# Reverse Polish notation

## Mathematics notation where operators follow operands / From Wikipedia, the free encyclopedia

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**Reverse Polish notation** (**RPN**), also known as **reverse Łukasiewicz notation**, **Polish postfix notation** or simply **postfix notation**, is a mathematical notation in which operators *follow* their operands, in contrast to prefix or Polish notation (PN), in which operators *precede* their operands. The notation does not need any parentheses for as long as each operator has a fixed number of operands.

The term *postfix notation* describes the general scheme in mathematics and computer sciences, whereas the term *reverse Polish notation* typically refers specifically to the method used to enter calculations into hardware or software calculators, which often have additional side effects and implications depending on the actual implementation involving a stack. The description "Polish" refers to the nationality of logician Jan Łukasiewicz,^{[1]}^{[2]} who invented Polish notation in 1924.^{[3]}^{[4]}^{[5]}^{[6]}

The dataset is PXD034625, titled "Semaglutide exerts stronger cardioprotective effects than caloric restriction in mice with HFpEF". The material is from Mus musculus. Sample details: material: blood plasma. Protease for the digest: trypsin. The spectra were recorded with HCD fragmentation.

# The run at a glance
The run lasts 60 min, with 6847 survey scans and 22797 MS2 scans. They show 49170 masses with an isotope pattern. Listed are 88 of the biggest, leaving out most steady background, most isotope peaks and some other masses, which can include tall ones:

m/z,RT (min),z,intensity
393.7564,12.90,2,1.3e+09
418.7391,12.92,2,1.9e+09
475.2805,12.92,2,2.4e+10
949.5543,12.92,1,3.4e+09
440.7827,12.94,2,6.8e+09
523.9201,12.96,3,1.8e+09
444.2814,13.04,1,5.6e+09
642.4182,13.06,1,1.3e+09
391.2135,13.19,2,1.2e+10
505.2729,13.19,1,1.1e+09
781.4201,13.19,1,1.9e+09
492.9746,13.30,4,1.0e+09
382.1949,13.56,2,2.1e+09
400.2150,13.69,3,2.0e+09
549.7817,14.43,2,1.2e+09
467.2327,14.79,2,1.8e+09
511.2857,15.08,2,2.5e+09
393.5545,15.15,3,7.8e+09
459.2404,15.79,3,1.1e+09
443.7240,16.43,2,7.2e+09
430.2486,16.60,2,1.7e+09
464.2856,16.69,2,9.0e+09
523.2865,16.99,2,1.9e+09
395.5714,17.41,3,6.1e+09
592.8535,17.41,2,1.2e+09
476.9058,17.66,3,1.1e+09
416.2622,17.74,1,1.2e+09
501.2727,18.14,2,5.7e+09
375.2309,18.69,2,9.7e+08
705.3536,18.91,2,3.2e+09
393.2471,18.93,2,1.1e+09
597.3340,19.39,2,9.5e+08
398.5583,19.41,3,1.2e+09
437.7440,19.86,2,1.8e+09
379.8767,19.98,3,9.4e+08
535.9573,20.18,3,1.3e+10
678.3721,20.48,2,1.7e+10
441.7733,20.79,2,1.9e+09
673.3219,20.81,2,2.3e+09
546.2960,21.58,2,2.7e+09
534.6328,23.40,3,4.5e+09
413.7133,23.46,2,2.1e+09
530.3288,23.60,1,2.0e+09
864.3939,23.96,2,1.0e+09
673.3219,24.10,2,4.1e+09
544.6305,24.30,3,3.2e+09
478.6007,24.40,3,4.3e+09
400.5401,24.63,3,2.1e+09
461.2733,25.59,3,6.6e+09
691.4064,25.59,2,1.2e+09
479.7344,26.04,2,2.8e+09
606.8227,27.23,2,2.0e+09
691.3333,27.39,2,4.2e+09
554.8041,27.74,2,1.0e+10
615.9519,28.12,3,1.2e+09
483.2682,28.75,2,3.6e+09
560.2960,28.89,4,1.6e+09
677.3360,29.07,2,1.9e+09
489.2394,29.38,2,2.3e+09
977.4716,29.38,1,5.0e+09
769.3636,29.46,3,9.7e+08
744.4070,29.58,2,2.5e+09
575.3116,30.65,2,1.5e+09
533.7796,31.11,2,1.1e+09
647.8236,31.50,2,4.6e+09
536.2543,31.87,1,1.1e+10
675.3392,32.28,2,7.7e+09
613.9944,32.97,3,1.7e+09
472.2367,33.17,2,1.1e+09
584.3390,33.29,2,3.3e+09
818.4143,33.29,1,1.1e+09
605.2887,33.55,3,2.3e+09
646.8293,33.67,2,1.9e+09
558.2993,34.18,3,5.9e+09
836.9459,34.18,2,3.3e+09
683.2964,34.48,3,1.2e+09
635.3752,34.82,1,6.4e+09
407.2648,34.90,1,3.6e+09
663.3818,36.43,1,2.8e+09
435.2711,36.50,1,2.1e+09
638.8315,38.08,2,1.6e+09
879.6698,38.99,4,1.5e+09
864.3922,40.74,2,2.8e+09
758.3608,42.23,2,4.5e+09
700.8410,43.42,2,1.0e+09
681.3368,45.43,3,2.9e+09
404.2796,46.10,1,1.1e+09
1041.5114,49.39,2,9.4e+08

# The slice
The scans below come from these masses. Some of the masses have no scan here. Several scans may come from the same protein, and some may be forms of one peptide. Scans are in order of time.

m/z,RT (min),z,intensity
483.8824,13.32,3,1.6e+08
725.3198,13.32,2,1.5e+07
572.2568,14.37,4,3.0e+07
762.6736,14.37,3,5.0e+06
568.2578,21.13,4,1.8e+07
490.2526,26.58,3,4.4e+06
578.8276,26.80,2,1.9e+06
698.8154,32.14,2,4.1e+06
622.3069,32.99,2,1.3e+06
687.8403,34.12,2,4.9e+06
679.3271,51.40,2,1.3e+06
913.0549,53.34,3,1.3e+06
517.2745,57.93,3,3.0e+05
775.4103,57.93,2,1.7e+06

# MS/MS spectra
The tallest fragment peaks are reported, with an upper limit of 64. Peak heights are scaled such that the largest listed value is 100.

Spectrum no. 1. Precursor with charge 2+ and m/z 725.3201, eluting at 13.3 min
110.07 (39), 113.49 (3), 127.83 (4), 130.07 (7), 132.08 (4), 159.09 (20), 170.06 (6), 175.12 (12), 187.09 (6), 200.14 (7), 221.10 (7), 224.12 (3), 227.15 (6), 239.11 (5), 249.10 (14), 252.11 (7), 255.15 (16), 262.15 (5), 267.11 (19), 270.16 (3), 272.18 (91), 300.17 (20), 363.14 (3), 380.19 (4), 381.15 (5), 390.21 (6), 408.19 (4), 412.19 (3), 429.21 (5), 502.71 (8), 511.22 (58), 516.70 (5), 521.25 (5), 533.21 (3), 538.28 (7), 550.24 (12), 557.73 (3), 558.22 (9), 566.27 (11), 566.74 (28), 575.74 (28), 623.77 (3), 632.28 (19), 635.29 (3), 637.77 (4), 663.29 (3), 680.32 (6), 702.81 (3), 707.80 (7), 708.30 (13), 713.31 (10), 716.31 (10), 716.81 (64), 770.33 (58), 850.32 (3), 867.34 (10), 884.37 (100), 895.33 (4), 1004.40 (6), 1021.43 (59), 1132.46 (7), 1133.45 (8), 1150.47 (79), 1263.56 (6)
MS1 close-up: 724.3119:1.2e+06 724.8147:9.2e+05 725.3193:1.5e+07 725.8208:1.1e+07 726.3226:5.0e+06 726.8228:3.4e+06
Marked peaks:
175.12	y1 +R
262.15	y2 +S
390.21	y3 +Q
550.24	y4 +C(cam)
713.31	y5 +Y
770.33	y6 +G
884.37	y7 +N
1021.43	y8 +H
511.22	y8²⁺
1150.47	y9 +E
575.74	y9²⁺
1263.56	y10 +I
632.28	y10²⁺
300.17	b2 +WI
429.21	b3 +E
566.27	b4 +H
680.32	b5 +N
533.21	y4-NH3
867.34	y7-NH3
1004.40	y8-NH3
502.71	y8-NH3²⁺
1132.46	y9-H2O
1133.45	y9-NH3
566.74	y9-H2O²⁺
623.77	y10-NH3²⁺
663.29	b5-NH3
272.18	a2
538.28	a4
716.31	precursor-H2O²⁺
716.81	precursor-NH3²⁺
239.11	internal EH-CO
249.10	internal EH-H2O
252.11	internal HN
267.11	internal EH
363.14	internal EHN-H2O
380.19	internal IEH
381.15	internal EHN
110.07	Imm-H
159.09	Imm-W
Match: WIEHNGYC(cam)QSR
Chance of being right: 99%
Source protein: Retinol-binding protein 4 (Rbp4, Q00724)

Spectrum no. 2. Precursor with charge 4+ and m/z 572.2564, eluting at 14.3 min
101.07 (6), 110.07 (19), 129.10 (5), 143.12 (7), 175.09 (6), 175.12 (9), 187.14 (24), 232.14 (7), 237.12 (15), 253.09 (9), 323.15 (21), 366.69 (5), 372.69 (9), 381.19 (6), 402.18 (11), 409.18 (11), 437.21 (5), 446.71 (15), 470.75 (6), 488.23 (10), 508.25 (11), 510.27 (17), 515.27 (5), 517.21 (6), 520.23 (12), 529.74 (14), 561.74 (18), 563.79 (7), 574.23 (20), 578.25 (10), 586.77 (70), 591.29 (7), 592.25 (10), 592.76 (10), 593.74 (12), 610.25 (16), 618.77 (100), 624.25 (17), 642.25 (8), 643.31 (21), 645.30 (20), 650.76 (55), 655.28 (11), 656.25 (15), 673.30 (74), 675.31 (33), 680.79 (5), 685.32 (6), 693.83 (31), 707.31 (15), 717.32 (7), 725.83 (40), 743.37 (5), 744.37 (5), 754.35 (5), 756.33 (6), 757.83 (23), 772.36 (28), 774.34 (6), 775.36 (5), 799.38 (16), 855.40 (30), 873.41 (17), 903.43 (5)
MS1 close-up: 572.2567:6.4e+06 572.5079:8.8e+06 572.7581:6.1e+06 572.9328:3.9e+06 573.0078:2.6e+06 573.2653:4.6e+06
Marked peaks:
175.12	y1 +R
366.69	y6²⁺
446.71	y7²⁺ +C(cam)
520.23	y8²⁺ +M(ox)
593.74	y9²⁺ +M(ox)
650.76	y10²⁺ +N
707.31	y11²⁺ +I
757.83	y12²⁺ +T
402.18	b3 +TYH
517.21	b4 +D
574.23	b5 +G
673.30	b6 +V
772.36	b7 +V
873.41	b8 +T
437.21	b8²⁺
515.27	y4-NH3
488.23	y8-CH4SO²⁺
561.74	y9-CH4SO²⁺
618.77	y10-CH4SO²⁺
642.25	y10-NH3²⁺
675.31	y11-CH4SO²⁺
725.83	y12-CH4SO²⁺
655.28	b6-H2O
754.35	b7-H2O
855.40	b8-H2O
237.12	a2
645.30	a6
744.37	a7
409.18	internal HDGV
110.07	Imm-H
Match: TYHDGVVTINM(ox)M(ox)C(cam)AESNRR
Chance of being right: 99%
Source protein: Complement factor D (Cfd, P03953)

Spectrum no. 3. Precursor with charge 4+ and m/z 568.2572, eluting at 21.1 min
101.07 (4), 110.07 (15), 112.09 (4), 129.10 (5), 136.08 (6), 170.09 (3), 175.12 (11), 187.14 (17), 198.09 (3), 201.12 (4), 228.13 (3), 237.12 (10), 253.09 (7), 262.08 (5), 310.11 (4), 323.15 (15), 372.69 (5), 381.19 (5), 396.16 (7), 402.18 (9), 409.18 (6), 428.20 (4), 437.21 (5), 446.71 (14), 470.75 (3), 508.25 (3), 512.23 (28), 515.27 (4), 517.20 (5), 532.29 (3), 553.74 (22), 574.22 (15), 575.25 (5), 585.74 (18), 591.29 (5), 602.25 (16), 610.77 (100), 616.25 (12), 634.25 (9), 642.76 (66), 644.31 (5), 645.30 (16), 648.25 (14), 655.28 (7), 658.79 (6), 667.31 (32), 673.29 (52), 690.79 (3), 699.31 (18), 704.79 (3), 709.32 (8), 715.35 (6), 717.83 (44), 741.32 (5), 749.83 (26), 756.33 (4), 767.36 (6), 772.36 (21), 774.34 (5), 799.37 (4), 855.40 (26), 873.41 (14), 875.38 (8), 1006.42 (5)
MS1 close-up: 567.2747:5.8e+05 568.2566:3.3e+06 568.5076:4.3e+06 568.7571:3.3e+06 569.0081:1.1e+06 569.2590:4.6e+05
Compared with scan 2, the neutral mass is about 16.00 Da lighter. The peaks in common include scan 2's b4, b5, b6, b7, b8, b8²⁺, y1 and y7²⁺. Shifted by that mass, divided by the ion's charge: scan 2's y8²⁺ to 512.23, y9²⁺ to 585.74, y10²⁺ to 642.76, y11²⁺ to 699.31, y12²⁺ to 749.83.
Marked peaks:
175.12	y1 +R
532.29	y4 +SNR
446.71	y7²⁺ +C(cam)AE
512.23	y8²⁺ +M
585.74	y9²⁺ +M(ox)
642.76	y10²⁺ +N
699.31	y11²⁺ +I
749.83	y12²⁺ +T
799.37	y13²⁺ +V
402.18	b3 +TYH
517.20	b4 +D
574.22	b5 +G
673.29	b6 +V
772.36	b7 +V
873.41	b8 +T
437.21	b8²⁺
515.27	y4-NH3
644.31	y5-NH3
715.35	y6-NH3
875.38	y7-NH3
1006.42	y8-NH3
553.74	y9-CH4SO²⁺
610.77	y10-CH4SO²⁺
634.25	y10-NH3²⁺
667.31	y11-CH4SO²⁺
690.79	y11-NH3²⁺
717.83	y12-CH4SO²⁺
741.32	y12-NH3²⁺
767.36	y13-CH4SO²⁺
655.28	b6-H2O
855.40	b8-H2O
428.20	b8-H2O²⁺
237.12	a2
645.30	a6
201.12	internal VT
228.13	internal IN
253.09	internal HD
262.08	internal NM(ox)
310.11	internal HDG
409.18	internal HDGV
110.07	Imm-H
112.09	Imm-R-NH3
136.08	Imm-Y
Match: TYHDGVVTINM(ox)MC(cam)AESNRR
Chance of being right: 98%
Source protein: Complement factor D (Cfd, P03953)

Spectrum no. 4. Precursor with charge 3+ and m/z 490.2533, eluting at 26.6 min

The first computer to use postfix notation, though it long remained essentially unknown outside of Germany, was Konrad Zuse's Z3 in 1941^{[7]}^{[8]} as well as his Z4 in 1945. The reverse Polish scheme was again proposed in 1954 by Arthur Burks, Don Warren, and Jesse Wright^{[9]} and was independently reinvented by Friedrich L. Bauer and Edsger W. Dijkstra in the early 1960s to reduce computer memory access and use the stack to evaluate expressions. The algorithms and notation for this scheme were extended by the Australian philosopher and computer scientist Charles L. Hamblin in the mid-1950s.^{[10]}^{[11]}^{[12]}^{[13]}^{[14]}^{[15]}

During the 1970s and 1980s, Hewlett-Packard used RPN in all of their desktop and hand-held calculators, and has continued to use it in some models into the 2020s.^{[16]}^{[17]} In computer science, reverse Polish notation is used in stack-oriented programming languages such as Forth, dc, Factor, STOIC, PostScript, RPL, and Joy.